Day Two in Wrocław began just as had been forecasted – a bank of cloud had arrived overnight and the day looked grey and overcast as we set out once again to see more of the city. Hopping on to a tram we journeyed north, along Kołłątaja and Piotra Skargi, to the food hall at Hala Targowa (market hall). As always it was fascinating to spend a half hour meandering from stall to stall and observing all the local traders and checking out what interesting things they had to offer.
From there it was just a short walk across the bridge, back to where we had finished off yesterday, Wyspa Piasek. With the morning ahead of us, we had a bit more time (and energy) to look again at the churches on the island, before crossing the Tumski bridge onto cathedral island.
Ahead of us we could see the twin spires of the cathedral, making a statement, high above the surrounding buildings. The pale-blue bridge, also known as the Lovers bridge, was decorated with love locks from end to end, and with St Mary’s Church in the middle ground and the elegant double-spires of the cathedral in the distance, heralded our arrival in a very special place, the gem in Wrocław’s crown.
The cobble-stoned Katedralna led us ever forward and soon we were in front of the main western portico of the cathedral itself. There were already many visitors crowding around the entrance set to go inside and marvel at its wonderful interior.
Unfortunately, it was at this moment that it decided to rain. This brought our plans to explore the rest of the ‘island’ to a close and unprepared for such weather we took shelter in Lwia Brama, one of the few places offering food and drink in this part of the city. After a cup of coffee and a wait of forty five minutes, the rain had eased off, and we emerged into daylight once more. With no break in the cloud we opted to head back towards the city itself and seek cover, so it was back over the Tumski bridge, giving at nod to the statues of St Hedwig and St John the Baptist at the far end, as we passed by.
Back on the tram we travelled the few stops to the shopping mall at Oławska (Galeria Dominikańska) and spent the next hour or so wandering around the shoe shops and various clothing stores. By the time we had exhausted what was on offer, the drizzle had stopped and we were able to explore some more.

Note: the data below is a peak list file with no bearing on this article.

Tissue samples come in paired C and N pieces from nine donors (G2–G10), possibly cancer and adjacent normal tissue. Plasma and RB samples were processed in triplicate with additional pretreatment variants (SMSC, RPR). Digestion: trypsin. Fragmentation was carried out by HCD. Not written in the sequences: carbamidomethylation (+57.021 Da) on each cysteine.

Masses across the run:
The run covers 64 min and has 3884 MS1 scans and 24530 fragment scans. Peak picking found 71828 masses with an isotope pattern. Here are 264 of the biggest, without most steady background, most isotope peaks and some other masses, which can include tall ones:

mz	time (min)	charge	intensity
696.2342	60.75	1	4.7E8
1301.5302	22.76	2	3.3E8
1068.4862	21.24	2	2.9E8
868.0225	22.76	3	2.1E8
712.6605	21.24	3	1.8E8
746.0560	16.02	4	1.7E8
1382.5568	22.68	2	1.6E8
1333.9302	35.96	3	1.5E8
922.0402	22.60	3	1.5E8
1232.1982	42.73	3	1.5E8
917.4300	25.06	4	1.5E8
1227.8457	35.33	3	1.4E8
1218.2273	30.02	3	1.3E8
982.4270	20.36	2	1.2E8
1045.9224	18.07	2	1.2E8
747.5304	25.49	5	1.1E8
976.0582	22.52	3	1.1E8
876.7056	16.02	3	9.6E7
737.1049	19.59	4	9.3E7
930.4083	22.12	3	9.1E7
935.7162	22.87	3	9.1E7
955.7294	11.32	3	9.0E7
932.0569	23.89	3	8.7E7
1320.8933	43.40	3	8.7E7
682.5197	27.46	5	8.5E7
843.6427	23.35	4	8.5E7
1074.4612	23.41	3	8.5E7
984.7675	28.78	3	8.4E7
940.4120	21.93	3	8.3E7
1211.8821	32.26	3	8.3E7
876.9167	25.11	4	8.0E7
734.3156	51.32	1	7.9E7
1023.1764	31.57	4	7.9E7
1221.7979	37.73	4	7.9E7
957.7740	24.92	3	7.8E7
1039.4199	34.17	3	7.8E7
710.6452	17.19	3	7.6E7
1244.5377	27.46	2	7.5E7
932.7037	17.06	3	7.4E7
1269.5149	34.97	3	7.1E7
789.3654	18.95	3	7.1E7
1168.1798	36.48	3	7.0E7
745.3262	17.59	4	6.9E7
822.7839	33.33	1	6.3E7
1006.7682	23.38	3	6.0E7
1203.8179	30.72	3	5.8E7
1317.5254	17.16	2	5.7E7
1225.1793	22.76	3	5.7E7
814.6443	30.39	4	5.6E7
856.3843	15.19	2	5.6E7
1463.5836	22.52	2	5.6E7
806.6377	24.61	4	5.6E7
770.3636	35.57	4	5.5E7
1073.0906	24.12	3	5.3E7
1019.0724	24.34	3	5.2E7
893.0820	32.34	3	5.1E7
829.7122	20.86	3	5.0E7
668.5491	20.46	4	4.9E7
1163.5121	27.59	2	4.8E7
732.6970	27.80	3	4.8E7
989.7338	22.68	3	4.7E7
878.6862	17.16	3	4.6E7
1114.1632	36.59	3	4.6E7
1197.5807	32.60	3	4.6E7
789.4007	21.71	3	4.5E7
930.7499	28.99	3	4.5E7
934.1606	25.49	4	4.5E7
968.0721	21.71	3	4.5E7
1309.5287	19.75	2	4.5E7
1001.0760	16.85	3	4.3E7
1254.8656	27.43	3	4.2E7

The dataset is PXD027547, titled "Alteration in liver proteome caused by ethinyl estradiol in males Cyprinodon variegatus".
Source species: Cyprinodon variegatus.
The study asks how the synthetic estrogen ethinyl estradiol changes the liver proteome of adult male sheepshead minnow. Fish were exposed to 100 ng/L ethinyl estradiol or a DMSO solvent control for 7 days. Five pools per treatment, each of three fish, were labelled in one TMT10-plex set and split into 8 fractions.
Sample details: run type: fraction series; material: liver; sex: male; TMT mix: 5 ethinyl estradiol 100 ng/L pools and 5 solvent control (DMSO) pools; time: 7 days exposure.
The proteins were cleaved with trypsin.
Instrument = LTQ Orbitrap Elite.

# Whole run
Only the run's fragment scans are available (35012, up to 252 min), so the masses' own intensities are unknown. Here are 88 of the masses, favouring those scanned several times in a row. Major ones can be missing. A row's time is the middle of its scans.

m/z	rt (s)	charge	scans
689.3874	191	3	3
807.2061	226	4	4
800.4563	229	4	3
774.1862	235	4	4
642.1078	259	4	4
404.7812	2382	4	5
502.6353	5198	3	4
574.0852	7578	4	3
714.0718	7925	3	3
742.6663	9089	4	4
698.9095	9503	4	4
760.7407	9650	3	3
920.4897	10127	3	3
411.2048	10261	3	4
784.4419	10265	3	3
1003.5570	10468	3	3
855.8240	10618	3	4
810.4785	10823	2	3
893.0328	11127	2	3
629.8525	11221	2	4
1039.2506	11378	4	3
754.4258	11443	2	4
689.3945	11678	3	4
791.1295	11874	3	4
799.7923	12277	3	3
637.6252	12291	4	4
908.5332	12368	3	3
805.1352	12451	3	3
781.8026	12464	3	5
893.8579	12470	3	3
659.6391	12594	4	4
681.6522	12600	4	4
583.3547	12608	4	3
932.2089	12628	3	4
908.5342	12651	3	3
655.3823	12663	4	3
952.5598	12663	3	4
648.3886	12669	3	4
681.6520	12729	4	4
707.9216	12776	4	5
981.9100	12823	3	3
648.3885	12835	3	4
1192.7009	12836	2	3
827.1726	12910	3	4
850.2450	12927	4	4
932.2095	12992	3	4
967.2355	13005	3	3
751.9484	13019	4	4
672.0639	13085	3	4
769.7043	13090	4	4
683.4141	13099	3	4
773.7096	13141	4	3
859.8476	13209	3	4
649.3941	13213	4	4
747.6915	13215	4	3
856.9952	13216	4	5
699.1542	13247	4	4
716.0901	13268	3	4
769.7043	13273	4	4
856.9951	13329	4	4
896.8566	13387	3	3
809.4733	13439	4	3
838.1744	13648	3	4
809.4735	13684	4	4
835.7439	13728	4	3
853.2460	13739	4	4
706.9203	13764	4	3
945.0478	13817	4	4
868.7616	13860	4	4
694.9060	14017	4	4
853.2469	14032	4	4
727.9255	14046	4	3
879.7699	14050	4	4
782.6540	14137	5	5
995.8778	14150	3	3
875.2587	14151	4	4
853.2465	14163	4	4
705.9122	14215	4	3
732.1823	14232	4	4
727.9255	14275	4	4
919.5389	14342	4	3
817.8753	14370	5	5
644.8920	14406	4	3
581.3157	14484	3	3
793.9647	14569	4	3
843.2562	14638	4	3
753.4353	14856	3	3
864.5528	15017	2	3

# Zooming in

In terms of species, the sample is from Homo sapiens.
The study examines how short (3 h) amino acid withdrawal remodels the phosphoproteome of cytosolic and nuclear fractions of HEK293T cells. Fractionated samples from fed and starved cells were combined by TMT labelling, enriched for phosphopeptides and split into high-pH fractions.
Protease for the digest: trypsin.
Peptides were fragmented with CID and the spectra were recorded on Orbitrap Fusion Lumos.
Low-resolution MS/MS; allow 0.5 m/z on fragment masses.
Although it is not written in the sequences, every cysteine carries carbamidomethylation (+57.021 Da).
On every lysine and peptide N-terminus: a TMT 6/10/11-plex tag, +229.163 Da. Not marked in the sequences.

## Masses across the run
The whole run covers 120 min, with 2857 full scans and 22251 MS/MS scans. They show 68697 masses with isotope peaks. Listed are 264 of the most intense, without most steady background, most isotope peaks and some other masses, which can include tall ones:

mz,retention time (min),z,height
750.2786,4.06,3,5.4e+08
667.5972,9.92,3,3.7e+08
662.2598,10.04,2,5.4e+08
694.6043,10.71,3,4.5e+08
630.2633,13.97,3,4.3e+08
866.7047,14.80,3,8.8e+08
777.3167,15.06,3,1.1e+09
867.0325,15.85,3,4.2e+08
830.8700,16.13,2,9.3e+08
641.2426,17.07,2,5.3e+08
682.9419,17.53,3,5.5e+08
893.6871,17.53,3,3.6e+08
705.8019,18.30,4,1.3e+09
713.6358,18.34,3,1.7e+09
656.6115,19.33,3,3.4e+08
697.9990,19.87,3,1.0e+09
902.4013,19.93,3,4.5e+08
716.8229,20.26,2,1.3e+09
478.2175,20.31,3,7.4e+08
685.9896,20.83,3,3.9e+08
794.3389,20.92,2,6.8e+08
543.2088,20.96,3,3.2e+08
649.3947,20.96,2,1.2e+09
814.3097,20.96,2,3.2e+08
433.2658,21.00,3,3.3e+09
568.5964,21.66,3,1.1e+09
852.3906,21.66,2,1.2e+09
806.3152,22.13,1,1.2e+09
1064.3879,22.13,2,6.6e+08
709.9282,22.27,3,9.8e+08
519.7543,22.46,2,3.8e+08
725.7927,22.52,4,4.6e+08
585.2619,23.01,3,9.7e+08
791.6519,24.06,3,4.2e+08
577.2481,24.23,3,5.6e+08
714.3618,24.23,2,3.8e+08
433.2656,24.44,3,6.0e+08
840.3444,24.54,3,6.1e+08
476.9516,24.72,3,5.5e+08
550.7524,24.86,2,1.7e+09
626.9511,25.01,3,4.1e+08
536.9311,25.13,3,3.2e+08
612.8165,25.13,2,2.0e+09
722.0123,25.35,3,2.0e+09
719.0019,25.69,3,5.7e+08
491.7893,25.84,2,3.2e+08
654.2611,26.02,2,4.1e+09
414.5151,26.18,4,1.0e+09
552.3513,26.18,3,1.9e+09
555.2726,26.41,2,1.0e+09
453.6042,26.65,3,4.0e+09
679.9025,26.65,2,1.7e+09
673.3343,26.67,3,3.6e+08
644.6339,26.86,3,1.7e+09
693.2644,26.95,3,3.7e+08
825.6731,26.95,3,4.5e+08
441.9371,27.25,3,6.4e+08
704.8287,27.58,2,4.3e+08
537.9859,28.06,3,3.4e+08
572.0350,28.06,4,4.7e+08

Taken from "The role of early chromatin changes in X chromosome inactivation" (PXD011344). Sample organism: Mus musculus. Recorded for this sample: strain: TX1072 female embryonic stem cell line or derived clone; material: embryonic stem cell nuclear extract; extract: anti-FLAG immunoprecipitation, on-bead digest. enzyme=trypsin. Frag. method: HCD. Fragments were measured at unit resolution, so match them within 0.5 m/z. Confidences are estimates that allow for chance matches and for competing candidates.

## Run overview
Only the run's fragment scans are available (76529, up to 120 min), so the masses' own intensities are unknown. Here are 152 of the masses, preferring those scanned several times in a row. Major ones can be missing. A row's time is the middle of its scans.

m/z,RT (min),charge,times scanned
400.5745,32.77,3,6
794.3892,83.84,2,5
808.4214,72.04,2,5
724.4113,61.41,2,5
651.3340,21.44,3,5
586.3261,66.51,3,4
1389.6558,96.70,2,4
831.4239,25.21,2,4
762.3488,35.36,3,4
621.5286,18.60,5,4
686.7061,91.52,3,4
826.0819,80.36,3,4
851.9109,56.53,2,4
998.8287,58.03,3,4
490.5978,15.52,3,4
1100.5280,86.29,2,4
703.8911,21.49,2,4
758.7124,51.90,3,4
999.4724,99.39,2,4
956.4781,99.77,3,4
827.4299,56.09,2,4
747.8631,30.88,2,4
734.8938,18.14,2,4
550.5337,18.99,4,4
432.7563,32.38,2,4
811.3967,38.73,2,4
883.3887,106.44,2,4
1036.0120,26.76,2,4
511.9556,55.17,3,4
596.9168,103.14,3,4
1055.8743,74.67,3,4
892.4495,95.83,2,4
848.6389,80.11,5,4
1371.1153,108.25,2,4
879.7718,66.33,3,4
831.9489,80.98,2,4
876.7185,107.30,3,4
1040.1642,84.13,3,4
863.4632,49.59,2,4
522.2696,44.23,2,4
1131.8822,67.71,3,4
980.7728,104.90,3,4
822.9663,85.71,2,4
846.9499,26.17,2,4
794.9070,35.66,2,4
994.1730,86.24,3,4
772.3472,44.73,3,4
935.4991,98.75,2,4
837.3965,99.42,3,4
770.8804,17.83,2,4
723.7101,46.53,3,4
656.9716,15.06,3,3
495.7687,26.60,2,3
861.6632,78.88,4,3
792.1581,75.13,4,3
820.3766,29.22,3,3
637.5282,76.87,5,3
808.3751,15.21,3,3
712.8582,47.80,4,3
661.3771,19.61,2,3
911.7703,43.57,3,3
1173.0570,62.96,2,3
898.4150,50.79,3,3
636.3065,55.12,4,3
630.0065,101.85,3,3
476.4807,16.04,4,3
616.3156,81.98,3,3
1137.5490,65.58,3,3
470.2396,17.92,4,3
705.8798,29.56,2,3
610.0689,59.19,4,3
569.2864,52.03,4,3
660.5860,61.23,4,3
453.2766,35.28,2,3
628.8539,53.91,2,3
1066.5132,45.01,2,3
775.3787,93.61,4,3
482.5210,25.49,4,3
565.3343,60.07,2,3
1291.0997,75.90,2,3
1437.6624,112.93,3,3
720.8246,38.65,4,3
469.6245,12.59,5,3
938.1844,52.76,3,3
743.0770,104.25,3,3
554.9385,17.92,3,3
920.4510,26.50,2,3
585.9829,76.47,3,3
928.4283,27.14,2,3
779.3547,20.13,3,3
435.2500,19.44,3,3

Next stop was the Old Town and the Market Square as once again stomachs were rumbling. After wandering around for a while we settled on the Café de France, a small, rather cramped restaurant offering reasonable food for a reasonable price. Nothing special, but it served its purpose!
Recharged, we exited the Market Square via Plac Solny, passing again Konspira, our find of yesterday, and on past the university library, to investigate what from a distance, looked a little like a brick-built castle with pair of turrets. It turned out to be the district courthouse and prison, which is built as a neo-Gothic fortress with sandstone cornices and decorations of yellow bricks.
Our walk followed the promenada Staromiejska, taking us past the National Music Forum, outside of which we found a dwarf orchestra, the Opera House, a memorial to Witold Pilecki, the founder of the Secret Polish Army in WWII 9in the shape of a giant ring) and the equestrian statue of Bolesław I (the Brave) on the corner of Świdnicka and Podwale. A very pleasant stroll after the hustle and bustle of the city centre.
We popped back to our hotel for a cup of tea and a quick bite to eat in the form of picnic food from the nearby supermarket. Whilst dining out on such delights we made up our minds to finish off the evening on some of the islands around Wyspa Piasek and then search out a little of the street art, said to be in the area.
Once on Wyspa Piasek, we strolled across the island to Wyspa Słodowa and from there back onto the mainland via the connecting suspension bridge. Obviously a very popular place for students and other young people, the grassy areas were covered with bodies, sitting in the relative shade of the evening and chilling out. Everybody seemed to have a bottle (or two) in hand, busily chattering to their friends and acquaintances and no doubt looking forward to the weekend.
We had arrived in Dubois, an area that I had identified as having several pieces worth looking at, and the hunt began. We had one or two successes but the standard and size of the artwork found varied considerably.
Once again our time in the city was up and the following day our tour was to continue onwards across the border into Germany. Wrocław had really surprised me with how much was on offer and I would definitely like to return again in the future to spend a little longer in the city.
Have you ever visited Wrocław? Is there anything you would recommend seeing or doing on a return visit? Do let me know in the comments below. Love, V x